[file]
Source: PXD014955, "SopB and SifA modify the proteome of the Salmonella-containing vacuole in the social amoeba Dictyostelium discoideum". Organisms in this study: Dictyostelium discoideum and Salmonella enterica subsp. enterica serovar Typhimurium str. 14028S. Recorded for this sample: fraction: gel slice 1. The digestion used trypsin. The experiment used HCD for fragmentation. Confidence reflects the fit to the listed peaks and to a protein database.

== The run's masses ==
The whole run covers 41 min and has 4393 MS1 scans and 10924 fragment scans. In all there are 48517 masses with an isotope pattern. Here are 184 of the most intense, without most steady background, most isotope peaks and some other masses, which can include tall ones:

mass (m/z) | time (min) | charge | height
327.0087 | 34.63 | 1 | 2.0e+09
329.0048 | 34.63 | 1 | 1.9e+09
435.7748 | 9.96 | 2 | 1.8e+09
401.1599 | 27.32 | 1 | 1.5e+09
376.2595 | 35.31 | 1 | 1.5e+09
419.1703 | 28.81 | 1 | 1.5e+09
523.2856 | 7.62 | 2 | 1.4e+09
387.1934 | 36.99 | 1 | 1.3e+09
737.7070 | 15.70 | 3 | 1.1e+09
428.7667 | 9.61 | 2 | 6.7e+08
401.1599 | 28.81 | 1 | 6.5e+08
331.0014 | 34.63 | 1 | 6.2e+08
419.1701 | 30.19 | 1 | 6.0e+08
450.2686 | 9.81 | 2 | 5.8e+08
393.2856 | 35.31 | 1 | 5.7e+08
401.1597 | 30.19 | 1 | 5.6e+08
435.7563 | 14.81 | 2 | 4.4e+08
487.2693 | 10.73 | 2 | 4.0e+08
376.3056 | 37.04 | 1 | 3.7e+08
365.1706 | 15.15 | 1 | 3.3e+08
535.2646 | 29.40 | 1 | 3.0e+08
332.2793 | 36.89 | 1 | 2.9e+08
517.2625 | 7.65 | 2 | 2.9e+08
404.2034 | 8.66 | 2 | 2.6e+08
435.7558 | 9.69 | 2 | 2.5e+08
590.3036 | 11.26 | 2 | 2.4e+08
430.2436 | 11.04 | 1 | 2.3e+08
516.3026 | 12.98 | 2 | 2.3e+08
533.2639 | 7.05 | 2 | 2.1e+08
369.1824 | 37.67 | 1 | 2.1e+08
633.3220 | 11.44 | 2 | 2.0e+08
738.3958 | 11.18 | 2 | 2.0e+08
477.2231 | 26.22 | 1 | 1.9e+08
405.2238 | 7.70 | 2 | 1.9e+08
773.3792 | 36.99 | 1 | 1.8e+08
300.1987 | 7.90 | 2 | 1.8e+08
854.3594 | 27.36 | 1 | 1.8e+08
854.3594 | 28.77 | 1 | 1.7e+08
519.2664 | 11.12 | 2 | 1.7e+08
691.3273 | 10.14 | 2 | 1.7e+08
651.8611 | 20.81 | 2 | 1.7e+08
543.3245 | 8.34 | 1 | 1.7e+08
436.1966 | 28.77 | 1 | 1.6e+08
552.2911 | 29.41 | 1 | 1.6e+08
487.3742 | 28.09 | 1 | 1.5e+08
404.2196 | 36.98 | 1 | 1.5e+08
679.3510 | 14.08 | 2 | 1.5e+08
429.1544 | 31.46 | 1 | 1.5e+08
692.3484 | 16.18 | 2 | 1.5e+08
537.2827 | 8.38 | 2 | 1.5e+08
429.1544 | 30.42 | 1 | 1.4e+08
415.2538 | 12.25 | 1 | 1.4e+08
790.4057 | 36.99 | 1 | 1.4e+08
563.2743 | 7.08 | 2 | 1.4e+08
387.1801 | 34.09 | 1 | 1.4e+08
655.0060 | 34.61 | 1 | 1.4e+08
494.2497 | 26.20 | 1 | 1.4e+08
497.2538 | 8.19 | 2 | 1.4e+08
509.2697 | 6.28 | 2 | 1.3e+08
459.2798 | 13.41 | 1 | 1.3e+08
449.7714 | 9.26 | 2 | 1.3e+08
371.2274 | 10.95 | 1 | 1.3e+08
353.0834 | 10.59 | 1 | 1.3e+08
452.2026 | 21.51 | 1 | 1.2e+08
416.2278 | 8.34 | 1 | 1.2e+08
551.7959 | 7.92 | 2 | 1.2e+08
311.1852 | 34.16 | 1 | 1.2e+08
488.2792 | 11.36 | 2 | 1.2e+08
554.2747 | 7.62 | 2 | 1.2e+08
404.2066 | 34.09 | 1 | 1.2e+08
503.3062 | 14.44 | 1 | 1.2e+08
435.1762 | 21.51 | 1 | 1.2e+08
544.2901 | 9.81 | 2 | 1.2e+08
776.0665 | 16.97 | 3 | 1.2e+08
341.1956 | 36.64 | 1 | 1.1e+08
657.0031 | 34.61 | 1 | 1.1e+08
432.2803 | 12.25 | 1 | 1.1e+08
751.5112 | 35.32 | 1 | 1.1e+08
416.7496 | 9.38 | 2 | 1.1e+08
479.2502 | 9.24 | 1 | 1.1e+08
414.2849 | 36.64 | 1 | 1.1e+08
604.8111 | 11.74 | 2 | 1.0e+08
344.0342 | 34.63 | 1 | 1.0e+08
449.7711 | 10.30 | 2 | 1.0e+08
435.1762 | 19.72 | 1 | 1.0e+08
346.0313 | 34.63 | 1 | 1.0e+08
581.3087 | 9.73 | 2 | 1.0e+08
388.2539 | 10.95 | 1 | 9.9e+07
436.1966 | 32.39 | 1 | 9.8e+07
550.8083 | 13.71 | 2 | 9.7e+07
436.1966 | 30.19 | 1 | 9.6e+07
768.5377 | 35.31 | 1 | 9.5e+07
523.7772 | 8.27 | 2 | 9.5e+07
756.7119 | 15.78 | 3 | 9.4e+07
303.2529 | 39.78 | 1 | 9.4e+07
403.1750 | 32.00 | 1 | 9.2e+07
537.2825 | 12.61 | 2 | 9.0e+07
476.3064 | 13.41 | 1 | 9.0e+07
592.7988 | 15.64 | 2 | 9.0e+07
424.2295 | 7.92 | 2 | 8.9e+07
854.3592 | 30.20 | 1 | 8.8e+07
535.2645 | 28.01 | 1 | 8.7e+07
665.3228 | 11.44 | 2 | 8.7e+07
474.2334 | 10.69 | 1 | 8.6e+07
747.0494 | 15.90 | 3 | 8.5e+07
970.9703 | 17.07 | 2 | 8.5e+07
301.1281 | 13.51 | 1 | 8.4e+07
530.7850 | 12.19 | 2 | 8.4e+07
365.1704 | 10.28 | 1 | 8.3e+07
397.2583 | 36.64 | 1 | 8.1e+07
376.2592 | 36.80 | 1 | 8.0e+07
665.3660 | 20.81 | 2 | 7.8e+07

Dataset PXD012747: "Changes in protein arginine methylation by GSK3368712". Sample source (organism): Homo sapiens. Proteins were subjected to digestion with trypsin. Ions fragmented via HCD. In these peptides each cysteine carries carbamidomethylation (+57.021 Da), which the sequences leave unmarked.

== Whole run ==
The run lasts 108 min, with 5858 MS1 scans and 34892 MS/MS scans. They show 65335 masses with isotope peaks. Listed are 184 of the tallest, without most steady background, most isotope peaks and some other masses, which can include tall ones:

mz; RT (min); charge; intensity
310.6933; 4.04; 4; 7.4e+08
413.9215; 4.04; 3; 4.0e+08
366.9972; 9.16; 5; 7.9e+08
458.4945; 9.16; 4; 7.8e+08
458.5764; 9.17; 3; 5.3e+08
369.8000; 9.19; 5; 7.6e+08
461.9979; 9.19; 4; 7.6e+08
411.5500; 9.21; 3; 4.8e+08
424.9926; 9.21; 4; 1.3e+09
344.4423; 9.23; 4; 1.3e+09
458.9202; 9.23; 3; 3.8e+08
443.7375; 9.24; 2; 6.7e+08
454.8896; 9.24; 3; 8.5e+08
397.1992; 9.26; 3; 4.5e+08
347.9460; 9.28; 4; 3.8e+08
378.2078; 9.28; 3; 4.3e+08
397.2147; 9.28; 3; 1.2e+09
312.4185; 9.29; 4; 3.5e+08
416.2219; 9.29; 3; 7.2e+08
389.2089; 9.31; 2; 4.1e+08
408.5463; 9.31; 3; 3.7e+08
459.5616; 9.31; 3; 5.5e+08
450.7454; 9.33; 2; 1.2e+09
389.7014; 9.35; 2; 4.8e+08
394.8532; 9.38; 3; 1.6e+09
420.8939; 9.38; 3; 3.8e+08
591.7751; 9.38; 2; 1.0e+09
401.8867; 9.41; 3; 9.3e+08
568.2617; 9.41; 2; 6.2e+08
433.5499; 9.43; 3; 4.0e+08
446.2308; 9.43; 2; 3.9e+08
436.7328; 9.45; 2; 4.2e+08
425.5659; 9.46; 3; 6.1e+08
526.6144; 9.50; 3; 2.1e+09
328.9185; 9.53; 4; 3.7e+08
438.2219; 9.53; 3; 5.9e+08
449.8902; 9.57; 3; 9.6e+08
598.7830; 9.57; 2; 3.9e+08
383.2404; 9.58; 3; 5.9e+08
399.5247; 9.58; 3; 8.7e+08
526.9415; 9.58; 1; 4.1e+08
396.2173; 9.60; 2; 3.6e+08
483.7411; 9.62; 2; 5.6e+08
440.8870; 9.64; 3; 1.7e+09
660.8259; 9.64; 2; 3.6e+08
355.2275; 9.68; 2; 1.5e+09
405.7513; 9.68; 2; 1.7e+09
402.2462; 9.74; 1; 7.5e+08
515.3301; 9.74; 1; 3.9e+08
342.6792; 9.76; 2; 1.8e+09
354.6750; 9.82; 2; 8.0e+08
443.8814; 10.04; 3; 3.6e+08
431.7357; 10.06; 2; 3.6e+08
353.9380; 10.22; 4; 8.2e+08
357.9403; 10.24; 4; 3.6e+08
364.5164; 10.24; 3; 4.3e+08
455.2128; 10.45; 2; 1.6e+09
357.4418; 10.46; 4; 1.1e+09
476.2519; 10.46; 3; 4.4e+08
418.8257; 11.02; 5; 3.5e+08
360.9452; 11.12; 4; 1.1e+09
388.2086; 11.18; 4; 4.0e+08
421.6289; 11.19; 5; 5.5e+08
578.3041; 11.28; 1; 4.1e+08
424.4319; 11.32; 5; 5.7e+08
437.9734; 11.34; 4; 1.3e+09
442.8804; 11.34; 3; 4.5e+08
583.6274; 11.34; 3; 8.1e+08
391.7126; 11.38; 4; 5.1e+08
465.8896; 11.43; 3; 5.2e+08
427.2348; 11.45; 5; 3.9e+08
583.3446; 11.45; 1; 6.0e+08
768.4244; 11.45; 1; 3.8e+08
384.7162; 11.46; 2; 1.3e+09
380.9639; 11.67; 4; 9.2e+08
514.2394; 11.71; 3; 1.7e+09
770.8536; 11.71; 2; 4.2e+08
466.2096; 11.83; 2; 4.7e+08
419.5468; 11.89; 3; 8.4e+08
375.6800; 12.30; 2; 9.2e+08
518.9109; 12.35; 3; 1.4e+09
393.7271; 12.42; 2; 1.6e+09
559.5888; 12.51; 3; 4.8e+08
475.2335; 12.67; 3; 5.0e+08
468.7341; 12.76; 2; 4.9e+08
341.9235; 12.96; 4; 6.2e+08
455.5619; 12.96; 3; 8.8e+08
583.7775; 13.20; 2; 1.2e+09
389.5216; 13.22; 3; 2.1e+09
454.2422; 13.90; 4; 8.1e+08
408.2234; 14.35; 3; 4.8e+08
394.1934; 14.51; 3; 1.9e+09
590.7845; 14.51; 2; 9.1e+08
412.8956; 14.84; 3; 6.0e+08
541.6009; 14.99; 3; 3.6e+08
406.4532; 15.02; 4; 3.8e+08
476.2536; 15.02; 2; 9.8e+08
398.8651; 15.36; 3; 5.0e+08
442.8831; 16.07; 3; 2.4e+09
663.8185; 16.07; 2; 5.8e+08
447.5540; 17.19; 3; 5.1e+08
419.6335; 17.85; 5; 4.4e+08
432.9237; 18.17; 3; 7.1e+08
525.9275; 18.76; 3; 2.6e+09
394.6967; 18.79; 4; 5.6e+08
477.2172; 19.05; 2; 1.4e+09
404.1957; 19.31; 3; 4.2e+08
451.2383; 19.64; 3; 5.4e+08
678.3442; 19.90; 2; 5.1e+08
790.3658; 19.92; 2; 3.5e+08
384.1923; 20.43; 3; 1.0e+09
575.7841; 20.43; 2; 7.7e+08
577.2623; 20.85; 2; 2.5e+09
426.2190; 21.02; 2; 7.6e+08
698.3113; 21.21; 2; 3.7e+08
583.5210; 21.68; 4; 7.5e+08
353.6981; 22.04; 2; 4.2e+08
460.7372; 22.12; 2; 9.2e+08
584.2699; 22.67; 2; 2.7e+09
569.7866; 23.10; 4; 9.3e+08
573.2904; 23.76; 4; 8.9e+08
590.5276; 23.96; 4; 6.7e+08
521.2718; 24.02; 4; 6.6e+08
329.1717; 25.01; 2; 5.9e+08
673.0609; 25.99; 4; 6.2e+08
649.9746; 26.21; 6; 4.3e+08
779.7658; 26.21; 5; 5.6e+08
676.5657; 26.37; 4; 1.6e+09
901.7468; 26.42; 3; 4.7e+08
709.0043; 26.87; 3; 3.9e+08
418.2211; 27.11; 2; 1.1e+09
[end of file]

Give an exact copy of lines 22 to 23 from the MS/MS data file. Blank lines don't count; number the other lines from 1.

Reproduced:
487.2693 | 10.73 | 2 | 4.0e+08
376.3056 | 37.04 | 1 | 3.7e+08